Obesity Goes Global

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GUANG NIU/REUTERS

An overweight Chinese boy checks his new cartoon cards in Beijing , China.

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Hannah McGoey is an example of the positive things that can happen when schools, health professionals, parents and children work together. Encouragingly, changing a family's lifestyle in healthy ways does not appear to be all that difficult. "It was a bit of this, a bit of that, more exercise, slightly smaller portions, slightly different foods," Hannah's mother recalls. And this, say health officials, is a message that badly needs to get out. Parental involvement is critical since so much of modern life — streets without sidewalks, housing developments without parks, schools without exercise programs — conspires with TV, computer games, soft-drink machines and fast-food outlets to make it hard for children on their own to avoid gaining weight.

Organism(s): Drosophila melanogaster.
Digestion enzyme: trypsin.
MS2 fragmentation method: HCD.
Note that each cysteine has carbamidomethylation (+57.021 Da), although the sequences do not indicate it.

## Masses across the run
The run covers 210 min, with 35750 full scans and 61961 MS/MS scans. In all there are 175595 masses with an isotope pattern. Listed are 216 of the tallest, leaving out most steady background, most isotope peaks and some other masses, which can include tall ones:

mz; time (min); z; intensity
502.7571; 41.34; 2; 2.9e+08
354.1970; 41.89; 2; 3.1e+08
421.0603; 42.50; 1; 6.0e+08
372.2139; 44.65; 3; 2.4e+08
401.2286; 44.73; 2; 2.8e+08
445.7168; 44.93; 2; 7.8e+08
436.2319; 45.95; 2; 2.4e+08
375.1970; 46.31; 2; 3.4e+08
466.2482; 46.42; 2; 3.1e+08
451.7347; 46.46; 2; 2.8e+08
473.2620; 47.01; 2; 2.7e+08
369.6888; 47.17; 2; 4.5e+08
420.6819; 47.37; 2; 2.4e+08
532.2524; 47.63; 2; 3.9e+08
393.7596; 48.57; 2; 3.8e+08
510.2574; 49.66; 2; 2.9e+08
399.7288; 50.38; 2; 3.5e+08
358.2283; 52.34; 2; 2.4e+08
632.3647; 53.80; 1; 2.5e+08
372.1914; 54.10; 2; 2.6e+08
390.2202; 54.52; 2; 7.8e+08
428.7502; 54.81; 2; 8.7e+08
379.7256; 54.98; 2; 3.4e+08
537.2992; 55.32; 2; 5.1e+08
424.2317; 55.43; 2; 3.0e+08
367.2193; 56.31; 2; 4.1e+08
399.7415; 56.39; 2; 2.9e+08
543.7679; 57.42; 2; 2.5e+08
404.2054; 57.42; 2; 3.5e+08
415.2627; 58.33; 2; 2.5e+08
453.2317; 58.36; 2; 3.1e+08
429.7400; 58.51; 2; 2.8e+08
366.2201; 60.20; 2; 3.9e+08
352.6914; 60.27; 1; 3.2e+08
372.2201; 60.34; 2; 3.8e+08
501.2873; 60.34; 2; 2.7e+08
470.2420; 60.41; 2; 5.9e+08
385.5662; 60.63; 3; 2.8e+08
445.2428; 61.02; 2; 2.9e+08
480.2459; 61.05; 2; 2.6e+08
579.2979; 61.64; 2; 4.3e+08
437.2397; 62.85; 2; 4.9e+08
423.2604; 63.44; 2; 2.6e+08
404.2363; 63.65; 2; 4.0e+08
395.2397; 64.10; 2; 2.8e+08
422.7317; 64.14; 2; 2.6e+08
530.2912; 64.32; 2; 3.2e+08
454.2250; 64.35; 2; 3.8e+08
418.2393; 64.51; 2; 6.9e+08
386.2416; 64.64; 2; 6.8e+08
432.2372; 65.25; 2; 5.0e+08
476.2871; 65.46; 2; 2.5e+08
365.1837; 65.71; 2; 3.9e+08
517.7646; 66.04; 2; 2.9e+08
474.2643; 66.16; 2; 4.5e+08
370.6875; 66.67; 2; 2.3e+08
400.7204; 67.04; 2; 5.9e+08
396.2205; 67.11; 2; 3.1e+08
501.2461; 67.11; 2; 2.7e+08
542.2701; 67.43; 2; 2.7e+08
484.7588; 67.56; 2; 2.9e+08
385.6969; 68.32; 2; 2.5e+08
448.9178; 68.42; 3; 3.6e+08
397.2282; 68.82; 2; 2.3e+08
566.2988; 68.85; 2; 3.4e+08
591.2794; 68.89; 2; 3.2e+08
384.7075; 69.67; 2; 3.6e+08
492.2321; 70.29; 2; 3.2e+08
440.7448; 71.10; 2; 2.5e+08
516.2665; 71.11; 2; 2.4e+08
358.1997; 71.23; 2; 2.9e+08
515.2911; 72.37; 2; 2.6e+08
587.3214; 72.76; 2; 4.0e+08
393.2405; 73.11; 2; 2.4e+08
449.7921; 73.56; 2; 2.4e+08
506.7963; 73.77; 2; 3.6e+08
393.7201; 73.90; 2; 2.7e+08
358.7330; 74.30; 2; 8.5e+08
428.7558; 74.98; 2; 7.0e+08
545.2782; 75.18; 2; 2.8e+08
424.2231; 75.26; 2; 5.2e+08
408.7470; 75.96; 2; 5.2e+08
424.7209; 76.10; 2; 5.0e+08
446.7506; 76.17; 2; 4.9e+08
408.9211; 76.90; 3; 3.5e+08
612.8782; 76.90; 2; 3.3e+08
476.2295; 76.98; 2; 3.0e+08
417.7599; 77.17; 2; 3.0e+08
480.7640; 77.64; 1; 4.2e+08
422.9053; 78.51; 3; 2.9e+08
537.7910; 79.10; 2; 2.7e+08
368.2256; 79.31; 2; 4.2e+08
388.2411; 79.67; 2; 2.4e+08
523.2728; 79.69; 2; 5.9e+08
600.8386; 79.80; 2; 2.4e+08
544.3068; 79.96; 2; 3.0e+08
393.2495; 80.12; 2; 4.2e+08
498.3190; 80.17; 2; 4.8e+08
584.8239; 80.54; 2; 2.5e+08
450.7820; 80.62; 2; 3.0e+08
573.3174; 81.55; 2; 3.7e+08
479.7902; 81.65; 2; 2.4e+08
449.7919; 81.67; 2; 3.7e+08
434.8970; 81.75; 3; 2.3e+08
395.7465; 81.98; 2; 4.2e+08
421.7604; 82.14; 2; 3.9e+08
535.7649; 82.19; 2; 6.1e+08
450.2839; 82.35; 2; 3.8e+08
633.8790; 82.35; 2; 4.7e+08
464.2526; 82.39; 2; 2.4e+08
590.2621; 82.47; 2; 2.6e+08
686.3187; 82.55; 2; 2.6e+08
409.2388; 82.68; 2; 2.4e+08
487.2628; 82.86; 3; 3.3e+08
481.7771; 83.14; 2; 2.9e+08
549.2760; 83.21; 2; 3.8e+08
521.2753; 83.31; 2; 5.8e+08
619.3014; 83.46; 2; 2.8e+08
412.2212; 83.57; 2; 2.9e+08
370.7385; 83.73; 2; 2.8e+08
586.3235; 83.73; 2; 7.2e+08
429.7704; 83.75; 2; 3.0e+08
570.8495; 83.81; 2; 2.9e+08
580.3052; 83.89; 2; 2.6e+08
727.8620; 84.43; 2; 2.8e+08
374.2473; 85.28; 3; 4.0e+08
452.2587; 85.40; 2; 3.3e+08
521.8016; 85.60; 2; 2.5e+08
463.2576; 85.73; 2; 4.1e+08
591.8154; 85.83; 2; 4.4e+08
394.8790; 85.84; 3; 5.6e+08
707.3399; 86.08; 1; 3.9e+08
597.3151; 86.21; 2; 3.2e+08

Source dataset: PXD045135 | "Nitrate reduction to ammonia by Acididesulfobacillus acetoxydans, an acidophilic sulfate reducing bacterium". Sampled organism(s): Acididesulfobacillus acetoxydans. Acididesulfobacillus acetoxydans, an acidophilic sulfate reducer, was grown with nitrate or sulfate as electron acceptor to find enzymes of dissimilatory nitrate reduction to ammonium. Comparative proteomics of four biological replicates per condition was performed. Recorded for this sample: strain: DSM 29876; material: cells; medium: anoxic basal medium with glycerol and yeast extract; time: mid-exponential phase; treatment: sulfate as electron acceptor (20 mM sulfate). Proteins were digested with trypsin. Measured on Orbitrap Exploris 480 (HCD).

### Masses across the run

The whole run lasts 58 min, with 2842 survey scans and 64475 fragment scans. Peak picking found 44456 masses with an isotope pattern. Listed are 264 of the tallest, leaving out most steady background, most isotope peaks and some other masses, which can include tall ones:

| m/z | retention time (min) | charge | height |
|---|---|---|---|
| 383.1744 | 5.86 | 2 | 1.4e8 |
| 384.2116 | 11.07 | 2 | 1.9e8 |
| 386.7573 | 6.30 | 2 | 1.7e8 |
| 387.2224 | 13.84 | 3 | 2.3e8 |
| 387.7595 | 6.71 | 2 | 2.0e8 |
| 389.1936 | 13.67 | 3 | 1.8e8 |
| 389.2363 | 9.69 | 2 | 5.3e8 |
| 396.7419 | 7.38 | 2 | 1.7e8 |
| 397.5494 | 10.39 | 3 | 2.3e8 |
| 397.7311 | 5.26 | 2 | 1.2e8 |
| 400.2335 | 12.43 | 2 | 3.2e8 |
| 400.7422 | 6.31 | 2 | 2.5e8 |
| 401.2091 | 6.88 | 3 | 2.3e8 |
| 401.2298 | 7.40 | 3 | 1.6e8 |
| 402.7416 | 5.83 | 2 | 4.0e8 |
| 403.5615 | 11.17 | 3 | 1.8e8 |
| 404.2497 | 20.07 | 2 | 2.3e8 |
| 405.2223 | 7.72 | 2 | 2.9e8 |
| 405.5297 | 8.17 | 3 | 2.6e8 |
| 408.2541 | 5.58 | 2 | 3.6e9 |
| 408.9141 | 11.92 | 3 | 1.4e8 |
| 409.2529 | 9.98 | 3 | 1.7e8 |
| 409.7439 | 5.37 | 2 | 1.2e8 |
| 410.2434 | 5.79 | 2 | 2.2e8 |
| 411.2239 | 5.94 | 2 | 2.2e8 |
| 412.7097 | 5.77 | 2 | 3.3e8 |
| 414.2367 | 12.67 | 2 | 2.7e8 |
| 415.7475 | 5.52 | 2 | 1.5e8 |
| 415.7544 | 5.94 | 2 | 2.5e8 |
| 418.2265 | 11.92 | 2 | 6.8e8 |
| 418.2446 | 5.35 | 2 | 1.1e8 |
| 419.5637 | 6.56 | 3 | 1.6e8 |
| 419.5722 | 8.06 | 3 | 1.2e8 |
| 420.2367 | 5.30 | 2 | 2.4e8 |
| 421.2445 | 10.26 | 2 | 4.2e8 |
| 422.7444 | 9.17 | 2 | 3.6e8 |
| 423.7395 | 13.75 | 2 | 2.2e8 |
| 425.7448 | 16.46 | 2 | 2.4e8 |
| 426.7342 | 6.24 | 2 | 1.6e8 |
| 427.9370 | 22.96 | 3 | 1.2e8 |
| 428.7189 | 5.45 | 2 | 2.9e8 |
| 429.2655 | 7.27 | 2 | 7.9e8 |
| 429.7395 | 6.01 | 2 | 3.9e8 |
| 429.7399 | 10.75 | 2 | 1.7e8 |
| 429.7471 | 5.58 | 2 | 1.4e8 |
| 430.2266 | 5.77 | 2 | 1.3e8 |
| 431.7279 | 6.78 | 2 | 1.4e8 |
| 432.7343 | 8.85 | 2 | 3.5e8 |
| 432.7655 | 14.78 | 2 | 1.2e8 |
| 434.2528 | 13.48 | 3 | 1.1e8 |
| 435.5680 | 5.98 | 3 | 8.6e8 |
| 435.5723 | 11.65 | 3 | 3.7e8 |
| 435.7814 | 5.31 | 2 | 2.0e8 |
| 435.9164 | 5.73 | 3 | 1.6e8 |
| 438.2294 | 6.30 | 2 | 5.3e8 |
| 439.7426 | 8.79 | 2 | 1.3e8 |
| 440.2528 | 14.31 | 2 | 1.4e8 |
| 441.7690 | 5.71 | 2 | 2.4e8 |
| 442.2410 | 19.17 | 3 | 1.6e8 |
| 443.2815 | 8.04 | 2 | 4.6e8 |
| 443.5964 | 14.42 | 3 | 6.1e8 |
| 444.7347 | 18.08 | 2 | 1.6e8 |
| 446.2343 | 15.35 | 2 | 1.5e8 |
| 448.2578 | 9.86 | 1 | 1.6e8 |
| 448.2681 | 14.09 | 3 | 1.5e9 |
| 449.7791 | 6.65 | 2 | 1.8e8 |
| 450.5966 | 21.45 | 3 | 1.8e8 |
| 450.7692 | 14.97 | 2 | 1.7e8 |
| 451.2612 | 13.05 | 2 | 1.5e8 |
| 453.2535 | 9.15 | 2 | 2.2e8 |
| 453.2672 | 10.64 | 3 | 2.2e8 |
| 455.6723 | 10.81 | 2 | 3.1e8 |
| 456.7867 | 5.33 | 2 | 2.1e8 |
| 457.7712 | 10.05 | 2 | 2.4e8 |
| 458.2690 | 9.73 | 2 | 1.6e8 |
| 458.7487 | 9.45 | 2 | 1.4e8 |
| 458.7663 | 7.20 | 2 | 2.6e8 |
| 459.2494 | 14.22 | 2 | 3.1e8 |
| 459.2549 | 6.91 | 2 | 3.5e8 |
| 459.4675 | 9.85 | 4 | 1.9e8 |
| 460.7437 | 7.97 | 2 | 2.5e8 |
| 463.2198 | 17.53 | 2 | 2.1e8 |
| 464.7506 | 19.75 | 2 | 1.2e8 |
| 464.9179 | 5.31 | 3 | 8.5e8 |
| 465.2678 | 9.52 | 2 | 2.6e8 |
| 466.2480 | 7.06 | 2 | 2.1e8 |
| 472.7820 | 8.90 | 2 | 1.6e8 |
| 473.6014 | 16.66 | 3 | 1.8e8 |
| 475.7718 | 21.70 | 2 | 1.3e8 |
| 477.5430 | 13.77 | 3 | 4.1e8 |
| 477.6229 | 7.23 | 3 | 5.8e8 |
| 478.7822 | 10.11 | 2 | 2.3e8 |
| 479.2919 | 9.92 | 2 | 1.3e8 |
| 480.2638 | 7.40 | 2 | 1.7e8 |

That adults are finally becoming aware of the problem and are willing to do something about it, says Dr. Philip James, chairman of the London-based International Obesity TaskForce, is extremely positive. But unless they do so in much greater numbers, the steady increase in life expectancy that has marked the 20th century may reverse itself in the 21st, and far too many members of the next generation could end up dying before their parents.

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